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Book review: The Good Children offers Pakistani perspective from afar

Posted by on 29/06/2018

Author Roopa Farooki.THE GOOD CHILDREN. By Roopa Farooki. Hachette. 620pp. $39.99

An Indian novelist recently suggested that families in South Asia are so far-extended, so tightly-woven and so deeply-enmeshed that no writer in the region should ever run out of material. Nonetheless, with The Good Children as yet another example, many of the most acute and astute stories about Indian and Pakistani families are published by expatriate authors, living in London or the United States.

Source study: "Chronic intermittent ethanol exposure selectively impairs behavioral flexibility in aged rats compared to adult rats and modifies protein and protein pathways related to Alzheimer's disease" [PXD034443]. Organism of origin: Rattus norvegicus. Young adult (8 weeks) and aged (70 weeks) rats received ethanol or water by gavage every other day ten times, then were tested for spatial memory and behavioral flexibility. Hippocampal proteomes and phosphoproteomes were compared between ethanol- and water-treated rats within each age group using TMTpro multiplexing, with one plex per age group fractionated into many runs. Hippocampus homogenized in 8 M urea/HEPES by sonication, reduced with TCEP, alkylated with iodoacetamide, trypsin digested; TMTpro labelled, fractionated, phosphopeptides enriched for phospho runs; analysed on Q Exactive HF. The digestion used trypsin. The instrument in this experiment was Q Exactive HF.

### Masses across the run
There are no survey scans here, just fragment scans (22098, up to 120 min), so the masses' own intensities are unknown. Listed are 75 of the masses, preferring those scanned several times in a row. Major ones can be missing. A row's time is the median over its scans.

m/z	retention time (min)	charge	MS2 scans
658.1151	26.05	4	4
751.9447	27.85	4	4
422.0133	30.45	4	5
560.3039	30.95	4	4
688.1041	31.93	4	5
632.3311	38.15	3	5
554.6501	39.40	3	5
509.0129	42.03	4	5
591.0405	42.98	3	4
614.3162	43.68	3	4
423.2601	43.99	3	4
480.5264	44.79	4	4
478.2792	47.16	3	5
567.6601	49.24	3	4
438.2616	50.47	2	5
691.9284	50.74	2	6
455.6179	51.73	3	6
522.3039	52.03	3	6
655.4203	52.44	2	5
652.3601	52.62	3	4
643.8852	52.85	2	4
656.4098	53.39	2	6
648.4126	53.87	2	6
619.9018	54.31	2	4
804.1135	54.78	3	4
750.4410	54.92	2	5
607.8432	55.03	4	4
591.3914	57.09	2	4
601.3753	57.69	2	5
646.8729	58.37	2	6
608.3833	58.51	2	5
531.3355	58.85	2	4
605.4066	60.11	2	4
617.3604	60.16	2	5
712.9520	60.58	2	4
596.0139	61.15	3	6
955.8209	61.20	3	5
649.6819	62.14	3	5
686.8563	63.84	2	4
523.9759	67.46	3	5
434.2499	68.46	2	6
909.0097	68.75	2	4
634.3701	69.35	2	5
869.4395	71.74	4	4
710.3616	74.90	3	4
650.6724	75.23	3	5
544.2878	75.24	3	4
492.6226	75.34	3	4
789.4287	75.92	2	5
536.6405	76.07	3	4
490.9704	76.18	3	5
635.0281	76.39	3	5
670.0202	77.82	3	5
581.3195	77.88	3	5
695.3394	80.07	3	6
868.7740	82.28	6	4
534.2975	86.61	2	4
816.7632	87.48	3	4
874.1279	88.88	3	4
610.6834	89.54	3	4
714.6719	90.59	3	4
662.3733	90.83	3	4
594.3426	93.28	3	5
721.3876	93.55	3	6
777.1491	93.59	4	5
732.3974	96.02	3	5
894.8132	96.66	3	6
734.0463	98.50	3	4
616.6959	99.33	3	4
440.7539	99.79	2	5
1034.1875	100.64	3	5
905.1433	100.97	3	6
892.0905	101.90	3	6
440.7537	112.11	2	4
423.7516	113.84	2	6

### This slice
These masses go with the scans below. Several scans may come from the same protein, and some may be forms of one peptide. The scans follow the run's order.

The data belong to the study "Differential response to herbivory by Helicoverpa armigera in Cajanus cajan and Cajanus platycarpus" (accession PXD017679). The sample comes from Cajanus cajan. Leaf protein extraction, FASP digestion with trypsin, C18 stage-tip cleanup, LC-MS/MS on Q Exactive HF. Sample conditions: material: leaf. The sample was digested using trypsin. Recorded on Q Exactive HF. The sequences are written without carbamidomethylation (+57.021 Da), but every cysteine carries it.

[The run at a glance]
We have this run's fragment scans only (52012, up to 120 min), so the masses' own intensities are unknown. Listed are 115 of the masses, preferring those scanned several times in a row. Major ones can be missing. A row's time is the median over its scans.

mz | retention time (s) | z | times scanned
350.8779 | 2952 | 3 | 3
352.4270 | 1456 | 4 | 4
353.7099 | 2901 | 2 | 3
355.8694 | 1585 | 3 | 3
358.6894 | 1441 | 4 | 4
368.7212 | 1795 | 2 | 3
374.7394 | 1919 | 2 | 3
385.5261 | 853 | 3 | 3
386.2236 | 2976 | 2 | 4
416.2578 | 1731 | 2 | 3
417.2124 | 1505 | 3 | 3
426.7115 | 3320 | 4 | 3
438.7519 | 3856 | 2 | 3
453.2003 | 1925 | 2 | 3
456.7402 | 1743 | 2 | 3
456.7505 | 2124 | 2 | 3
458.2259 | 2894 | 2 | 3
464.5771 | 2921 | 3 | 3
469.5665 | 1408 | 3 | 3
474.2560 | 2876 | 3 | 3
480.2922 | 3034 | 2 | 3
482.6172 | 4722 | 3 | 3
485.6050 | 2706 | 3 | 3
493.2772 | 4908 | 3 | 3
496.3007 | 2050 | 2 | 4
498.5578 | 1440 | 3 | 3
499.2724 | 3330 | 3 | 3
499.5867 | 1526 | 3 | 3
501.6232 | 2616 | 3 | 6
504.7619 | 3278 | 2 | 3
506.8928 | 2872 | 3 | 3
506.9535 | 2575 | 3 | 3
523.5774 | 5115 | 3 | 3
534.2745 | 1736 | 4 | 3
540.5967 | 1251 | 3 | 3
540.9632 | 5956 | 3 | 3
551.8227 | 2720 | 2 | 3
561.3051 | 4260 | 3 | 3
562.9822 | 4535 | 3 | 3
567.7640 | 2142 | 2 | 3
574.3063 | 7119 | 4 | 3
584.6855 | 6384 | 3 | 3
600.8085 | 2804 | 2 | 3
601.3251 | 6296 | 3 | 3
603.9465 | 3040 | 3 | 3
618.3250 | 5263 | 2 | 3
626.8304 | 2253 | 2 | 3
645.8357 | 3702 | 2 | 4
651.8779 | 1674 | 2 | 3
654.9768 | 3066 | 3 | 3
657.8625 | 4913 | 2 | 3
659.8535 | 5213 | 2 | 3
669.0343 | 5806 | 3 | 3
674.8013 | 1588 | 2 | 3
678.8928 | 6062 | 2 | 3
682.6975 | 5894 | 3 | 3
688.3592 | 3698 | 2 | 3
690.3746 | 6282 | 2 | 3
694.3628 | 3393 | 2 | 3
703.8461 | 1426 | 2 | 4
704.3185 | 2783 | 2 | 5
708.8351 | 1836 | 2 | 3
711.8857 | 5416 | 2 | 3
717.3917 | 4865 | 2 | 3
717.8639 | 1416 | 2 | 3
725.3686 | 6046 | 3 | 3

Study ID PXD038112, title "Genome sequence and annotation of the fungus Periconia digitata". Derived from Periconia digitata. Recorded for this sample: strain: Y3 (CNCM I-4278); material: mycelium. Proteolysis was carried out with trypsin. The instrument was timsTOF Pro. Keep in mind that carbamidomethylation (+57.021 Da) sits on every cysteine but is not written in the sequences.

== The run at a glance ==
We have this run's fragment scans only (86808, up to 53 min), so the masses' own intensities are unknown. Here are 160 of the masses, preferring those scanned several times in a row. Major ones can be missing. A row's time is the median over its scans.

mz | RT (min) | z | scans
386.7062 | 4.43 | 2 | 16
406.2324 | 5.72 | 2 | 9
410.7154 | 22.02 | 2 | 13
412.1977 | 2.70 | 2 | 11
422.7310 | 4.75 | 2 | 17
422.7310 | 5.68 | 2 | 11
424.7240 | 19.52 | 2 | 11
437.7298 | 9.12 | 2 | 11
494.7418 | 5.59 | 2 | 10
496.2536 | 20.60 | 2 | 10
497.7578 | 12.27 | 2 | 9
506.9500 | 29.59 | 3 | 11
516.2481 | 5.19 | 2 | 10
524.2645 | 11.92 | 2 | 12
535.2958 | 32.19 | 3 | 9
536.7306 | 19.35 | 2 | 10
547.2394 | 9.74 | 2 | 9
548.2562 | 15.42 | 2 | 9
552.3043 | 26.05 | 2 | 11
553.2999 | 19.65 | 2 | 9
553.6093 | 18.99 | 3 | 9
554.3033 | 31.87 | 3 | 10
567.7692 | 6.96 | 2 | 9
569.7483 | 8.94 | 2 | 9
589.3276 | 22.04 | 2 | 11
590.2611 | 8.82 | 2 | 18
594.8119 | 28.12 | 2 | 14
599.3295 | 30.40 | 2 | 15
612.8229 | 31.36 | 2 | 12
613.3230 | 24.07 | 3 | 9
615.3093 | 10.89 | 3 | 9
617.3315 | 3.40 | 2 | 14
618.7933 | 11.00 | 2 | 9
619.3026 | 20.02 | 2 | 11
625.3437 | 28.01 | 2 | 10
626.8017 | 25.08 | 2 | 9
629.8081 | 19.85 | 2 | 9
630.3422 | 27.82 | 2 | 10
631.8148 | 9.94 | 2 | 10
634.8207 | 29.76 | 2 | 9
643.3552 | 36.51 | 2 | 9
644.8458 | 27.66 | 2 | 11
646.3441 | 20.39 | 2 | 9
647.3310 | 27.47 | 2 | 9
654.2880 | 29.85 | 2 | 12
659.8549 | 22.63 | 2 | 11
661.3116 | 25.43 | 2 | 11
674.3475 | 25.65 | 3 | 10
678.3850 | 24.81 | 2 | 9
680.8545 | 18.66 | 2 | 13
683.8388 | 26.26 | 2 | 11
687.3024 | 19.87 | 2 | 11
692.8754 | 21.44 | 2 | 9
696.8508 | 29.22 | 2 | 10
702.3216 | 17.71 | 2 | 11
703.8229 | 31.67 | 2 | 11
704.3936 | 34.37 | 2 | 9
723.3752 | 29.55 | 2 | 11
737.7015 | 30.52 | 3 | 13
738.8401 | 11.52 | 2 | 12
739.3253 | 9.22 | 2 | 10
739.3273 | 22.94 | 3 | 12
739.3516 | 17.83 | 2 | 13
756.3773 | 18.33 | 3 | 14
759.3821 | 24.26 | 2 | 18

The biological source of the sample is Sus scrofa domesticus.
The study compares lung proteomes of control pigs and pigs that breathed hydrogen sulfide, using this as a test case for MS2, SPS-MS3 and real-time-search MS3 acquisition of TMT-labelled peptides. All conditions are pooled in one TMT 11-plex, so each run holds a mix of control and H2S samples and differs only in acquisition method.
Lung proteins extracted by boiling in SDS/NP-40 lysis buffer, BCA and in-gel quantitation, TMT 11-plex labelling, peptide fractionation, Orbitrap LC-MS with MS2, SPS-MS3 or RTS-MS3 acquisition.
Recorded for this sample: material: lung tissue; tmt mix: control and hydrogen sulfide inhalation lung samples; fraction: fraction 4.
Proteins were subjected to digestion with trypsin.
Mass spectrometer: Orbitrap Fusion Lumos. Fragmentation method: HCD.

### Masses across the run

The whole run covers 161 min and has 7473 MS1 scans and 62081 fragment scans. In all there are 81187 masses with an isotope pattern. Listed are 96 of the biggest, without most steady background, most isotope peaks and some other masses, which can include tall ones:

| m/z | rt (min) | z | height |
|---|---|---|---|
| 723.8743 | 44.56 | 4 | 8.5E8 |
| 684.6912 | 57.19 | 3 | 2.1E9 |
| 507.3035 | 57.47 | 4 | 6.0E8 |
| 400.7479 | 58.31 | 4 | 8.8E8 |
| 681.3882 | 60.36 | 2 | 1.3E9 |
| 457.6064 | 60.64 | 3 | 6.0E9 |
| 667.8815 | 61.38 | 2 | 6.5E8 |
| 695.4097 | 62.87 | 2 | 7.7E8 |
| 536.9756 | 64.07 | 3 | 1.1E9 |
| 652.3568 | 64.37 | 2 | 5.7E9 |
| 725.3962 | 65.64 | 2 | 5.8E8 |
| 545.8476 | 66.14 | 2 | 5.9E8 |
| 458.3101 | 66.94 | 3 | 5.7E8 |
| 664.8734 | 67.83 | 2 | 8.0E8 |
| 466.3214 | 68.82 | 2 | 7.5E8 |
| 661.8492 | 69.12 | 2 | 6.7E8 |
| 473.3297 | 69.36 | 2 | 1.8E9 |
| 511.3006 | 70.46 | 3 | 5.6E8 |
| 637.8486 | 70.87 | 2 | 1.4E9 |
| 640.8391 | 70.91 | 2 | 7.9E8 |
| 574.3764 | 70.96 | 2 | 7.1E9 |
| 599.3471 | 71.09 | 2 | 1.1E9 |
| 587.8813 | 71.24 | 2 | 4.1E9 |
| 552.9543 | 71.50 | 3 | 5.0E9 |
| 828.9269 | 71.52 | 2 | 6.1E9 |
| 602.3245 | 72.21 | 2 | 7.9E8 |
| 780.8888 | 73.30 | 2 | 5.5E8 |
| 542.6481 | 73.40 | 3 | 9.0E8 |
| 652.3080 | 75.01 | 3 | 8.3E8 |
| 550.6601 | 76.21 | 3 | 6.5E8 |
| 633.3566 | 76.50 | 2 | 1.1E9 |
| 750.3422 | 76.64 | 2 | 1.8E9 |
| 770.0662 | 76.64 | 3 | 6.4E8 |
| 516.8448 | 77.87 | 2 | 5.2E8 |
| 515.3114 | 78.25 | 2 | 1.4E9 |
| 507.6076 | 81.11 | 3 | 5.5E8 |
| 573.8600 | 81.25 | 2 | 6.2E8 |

Roopa Farooki, born in Lahore but brought up in London, now divides her time between England (the South East) and France (the South West). Her characters in The Good Children likewise scurry between the family home in Pakistan and their studies, jobs and loves in the wider world. The focus of their gaze is insistently outwards and away; Farooki’s family is diametrically different from the claustrophobically constrained  Pakistani family in Salman Rushdie’s Shame. If this family tale proves any moral, that would be Bob Dylan’s judgment, “your sons and your daughters are beyond your command”.

After a silly false start at a behavioural science laboratory at Yale, The Good Children opens in Lahore in 1938. “This story Administrator ready to work first appeared on Nanjing Night Net.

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